Figure 2. 

Bayesian Inference of the matrilineal genealogy of Microhyla derived from the analysis of 1979 bp of 12S rRNA–16S rRNA mtDNA sequences. Numbers above and below branches are Bayesian posterior probabilities and ML bootstrap values. The scale bar represents 0.05 nucleotide substitutions per site.

Morphological analysis

The two new forms could be assigned to the genus Microhyla based both on the molecular phylogenetic data and the following morphological characters: size relatively small; maxillary and vomerine teeth absent; vomer divided into two parts, disappearing at the posterior edge of the choana; tongue round posteriorly; skin smooth or with tubercles; tympanum hidden; palate with one or two rows of horizontal skin ridges; fingers without webbing; toes slightly webbed or free of webbing; metacarpal tubercles two or three; and the absence of skin ridge or skin projection between the subarticular tubercles of toes III and IV.

The two new forms differ from other known species of Microhyla by having a medium body size, stocky habit, round snout, smooth skin on dorsum, disks on distal end of toes present, dorsal median longitudinal grooves on finger disks present, superciliary tubercles absent, light dorsomedial vertebral line present (morphological characters and distribution data for each species are summarized in Suppl. material 1: Table S5).

The two new forms of Microhyla from Dak Lak and Ninh Thuan provinces can also be separated from M.heymonsi’ based on morphometric data. We extracted three principal component axes in the PCA result with eigenvalues greater than 0.01, the first two component axes accounted for 93.49% (in males) and 81.80% (in females) of the variation (Suppl. material 1: Table S6). The first two principal component axes could separate the new forms from M.heymonsi’ by 23 characters (Fig. 7), mainly based on limb and head measurements, namely: SVL, HL, HW, SL, EL, N-EL, IND, IOD, UEW, FLL, LAL, HAL, IPTL, OPTL, 1FL, 3FDW, HLL, TL, FL, 1TOEL, IMTL, OMTL, and 3TDD (Suppl. material 1: Table S6). In males, species with a larger and positive score on PC1 reflected shorter SVL, HL, HW, SL, EL, N-EL, IND, IOD, UEW, FLL, LAL, HAL, IPTL, OPTL, 1FL, HLL, TL, and FL; while a negative score signified smaller 3FDW, 1TOEL, IMTL, OMTL, and 3TDD. The PC2 with positive scores were associated with species with larger morphological traits with all 23 characters, whereas no negative scores were associated with species (Suppl. material 1: Table S6). In females, species with a larger and positive score on PC1 reflected shorter SVL, HL, HW, SL, EL, N-EL, IOD, UEW, FLL, LAL, HAL, IPTL, OPTL, 1FL, HLL, TL, and FL; while a negative score signified smaller IND, 3FDW, 1TOEL, IMTL, OMTL, and 3TDD. The PC2 with positive scores were associated with species with larger SVL, HL, HW, SL, EL, N-EL, IOD, UEW, FLL, LAL, HAL, IPTL, OPTL, 1FL, HLL, TL, FL, 1TOEL, IMTL, OMTL, and 3TDD while a negative score signified smaller IND and 3FDW (Suppl. material 1: Table S6).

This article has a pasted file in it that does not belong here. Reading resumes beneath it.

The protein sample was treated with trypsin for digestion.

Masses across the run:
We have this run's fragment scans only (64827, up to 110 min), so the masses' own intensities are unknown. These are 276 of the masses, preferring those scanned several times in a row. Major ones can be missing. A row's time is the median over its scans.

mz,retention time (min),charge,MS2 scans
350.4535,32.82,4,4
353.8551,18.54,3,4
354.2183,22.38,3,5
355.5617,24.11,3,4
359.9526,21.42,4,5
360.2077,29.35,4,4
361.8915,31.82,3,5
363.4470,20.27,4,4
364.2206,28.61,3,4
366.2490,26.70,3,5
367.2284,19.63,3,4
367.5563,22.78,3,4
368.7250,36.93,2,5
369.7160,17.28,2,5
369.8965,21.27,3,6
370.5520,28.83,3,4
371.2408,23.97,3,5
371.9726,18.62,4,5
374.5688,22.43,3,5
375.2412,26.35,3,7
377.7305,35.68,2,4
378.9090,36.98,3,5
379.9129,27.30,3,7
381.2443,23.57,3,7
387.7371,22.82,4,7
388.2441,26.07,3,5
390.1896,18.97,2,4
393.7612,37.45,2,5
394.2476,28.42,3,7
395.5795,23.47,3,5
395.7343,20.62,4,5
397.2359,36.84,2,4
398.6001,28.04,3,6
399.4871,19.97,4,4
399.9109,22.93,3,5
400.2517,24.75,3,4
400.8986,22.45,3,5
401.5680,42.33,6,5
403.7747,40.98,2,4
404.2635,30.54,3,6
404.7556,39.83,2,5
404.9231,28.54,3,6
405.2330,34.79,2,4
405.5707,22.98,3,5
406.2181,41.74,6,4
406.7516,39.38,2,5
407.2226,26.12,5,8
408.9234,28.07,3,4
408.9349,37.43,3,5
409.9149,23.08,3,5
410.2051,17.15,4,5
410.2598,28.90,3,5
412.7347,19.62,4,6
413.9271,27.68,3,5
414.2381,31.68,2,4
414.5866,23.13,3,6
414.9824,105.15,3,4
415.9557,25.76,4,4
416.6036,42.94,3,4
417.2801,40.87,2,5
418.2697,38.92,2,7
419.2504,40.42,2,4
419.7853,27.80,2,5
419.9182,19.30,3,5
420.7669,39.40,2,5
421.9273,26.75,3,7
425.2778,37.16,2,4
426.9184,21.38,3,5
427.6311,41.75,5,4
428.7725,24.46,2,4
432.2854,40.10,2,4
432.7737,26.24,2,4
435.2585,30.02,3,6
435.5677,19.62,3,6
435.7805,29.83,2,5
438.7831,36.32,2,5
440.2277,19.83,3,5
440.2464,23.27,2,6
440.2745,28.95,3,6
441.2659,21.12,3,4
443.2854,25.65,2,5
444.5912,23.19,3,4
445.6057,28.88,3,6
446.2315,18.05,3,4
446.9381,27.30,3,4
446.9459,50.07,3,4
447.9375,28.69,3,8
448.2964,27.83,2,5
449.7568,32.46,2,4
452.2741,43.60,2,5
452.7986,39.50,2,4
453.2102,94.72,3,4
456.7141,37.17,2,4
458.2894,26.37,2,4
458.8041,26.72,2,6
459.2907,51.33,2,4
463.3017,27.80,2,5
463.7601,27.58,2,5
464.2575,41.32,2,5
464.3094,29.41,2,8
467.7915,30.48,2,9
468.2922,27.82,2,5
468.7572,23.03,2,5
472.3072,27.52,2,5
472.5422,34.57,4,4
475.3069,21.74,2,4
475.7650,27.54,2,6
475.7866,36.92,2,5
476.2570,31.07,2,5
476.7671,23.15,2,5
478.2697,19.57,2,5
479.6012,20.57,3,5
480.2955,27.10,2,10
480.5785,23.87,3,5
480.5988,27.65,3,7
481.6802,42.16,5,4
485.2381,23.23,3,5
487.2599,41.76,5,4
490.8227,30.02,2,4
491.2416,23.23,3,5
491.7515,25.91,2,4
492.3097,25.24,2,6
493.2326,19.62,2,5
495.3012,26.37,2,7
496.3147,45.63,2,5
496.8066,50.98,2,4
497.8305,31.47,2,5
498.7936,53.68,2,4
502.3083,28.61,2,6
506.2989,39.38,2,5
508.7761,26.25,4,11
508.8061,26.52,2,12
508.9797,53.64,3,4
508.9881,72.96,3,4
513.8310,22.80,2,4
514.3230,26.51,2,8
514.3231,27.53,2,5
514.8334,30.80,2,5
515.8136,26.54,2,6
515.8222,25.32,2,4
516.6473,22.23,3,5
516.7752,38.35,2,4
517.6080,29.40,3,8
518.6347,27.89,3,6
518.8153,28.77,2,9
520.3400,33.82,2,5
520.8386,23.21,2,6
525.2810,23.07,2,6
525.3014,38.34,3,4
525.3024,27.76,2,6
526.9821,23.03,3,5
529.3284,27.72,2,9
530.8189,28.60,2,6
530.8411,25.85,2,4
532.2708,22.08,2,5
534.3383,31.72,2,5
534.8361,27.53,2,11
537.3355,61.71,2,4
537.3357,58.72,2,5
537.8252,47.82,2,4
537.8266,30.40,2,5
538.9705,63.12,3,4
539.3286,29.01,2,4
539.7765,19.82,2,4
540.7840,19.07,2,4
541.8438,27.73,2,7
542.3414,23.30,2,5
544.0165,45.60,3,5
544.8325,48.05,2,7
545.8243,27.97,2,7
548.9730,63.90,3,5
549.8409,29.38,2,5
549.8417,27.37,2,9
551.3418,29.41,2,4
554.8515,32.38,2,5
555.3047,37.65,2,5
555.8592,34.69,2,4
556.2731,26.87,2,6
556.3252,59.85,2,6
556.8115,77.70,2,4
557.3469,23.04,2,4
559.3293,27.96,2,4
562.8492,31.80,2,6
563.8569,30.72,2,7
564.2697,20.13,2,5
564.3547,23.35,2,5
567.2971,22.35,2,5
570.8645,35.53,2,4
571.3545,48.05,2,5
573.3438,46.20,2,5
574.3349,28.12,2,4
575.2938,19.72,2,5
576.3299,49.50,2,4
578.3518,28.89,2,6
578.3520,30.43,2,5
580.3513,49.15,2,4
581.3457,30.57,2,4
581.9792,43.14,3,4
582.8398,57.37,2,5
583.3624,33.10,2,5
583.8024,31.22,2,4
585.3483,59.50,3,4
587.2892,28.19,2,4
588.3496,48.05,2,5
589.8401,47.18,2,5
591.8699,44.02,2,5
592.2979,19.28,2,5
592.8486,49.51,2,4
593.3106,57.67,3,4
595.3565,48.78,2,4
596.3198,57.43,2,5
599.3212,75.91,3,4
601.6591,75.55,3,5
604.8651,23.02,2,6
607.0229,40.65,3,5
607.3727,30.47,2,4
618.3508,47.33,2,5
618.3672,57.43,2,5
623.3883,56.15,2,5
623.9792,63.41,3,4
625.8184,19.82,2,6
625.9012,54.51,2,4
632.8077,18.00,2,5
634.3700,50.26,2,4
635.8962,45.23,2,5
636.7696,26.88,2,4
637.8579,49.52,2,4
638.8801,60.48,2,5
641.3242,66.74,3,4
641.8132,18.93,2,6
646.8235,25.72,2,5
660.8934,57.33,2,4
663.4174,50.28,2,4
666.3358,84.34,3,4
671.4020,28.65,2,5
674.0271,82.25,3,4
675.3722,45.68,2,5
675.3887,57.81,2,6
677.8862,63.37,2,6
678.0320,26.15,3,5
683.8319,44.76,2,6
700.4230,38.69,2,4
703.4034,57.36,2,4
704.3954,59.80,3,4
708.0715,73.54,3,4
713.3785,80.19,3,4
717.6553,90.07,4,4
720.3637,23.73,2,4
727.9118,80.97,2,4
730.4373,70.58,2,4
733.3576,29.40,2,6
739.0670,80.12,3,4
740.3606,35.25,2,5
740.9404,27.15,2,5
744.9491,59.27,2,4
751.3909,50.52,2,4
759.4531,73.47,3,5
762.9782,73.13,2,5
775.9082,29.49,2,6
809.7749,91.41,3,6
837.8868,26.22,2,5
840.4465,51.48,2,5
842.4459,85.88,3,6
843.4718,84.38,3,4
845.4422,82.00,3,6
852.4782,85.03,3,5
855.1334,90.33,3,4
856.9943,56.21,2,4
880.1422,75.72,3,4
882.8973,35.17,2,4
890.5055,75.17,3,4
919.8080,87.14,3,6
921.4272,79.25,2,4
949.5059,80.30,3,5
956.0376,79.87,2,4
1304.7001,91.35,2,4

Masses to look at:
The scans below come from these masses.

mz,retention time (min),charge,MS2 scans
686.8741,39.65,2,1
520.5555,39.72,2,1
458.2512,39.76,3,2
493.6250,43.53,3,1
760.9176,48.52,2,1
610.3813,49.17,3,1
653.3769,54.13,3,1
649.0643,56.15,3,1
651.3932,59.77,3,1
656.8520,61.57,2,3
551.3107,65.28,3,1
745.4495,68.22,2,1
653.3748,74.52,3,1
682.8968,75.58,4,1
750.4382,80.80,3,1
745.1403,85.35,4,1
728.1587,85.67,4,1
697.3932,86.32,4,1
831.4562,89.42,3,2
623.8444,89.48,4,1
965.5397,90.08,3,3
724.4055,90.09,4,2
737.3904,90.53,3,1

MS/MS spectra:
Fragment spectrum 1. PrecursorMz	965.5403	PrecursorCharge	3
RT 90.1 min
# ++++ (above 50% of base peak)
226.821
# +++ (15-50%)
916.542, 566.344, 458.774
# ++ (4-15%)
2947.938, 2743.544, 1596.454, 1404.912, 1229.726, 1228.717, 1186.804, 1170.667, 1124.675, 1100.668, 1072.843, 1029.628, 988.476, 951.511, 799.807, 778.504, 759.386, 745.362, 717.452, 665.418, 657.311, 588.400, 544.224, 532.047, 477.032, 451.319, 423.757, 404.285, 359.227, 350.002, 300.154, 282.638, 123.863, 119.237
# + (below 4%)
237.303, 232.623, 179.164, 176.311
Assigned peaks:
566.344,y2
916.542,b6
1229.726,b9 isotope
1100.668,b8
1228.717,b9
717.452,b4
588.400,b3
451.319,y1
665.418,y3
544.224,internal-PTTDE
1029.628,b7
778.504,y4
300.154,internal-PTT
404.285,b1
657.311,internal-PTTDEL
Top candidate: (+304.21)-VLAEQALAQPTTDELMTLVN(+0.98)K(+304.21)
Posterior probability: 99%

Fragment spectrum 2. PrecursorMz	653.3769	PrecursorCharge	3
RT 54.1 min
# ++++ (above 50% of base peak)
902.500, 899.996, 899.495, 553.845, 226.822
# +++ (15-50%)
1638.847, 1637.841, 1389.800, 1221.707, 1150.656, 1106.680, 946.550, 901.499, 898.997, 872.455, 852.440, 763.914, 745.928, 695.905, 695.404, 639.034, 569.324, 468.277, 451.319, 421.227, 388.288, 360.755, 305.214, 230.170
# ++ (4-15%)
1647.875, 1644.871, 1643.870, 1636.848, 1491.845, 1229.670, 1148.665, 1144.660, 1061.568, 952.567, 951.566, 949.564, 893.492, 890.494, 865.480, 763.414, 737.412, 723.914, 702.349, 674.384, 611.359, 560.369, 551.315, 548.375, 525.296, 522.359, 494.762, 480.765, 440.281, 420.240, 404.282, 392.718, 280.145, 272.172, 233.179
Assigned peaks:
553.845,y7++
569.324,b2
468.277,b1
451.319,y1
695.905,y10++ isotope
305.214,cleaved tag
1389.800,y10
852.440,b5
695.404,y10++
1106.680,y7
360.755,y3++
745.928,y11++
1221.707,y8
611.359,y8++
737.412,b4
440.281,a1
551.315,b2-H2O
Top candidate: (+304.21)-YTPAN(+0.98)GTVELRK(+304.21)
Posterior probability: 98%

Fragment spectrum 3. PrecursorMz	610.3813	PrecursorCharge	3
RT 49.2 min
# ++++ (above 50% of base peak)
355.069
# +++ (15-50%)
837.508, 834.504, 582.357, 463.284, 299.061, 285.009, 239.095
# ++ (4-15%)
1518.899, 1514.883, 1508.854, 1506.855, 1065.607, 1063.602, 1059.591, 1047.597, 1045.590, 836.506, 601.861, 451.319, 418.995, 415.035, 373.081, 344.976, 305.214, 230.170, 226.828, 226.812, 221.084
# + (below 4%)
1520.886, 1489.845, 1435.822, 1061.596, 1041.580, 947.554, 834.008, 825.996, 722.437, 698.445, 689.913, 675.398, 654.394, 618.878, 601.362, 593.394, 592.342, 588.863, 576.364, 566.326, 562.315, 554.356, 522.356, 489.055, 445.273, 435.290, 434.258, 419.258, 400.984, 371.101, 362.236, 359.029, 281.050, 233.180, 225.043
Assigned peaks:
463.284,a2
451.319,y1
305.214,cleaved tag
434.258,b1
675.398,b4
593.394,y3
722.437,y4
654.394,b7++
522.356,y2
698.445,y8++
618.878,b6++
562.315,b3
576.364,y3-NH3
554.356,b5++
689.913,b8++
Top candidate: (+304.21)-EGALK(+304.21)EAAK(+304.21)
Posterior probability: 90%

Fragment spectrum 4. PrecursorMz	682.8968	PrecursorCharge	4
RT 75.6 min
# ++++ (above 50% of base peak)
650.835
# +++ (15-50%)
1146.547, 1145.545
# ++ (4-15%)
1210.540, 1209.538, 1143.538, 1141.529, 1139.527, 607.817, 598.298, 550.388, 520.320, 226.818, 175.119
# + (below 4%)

Taxonomic conclusions

Based upon the phylogenetic analyses of 12S rRNA–16S rRNA sequences, the two populations clearly differ from all other species of Microhyla for which comparable genetic data are available, and the observed differences in mtDNA sequences were congruent with other morphological data. Accordingly, we describe the two new species as follows.

Microhyla ninhthuanensis sp. nov.

Figures 3M, 4G, H, 5J, K, L; Table 1; Suppl. material 1: Tables S4, S5

Holotype

VNMN 2021.01 (HAO 73), adult male, collected in Phuoc Binh National Park, Bac Ai District, Ninh Thuan Province, Vietnam (11°59'3.71"N, 108°44'51.63"E, ca. 305 m a.s.l., Fig. 1); leg. C.V. Hoang et al., 28 April 2018.

Paratypes

(n = 10) All collected by C.V. Hoang et al. at the same location as the holotype: IEBR.A 4841–4843 (HAO74, HAO76, HAO77), VNMN 2021.02–2021.05 (HAO78, HAO79, HAO80, HAO184), CIB (HAO185) eight adult males and ZISP 14253–14254 (HAO75, HAO186) two adult females, collected on Phuoc Binh National Park, Bac Ai District, Ninh Thuan Province, Vietnam (11°59'3.71"N, 108°44'51.63"E, ca. 305 m a.s.l., Fig. 1), 28 April 2018.

Table 1.

Selected diagnostic characters for the comparisons between the species of the Microhyla heymonsi group.

M.heymonsi Microhyla daklakensis sp. nov. Microhyla ninhthuanensis sp. nov.
SVL M 16.5–22.0 17.7–20.1 17.3–18.8
SVL F 18.0–26.5 22.9–26.8 21.6–23.6
Habit Stocky Stocky Stocky
Snout profile rounded, obtusely pointed rounded rounded
Dorsal skin smooth smooth smooth
F1 vs. F2 F1 ≤ ½ F2 F1 > ½ F2 F1 ≤ ½ F2
Disks on distal end of fingers present present present
Dorsal median longitudinal line grooves on finger disks usually present present present
Disks on distal end of toes present present present
Dorsal peripheral grooves on toe disks usually present present present
Presence or absence of superciliary tubercles absent absent absent
Presence or absence of light dorsomedial (vertebral) line present present present
Tibiotarsal articulation shorter than snout shorter than snout shorter than snout
Foot webbing I2 – 2½II2 – 3III3 – 4IV4⅓ – 3V I2 – 2½II2 – 3III3 – 4IV4⅓ – 3V I2 – 2½II2 – 3III3 – 4IV4⅓ – 3V
Distribution S China, NE India, SE Asia to Sumatra Dak Lak Ninh Thuan

Diagnosis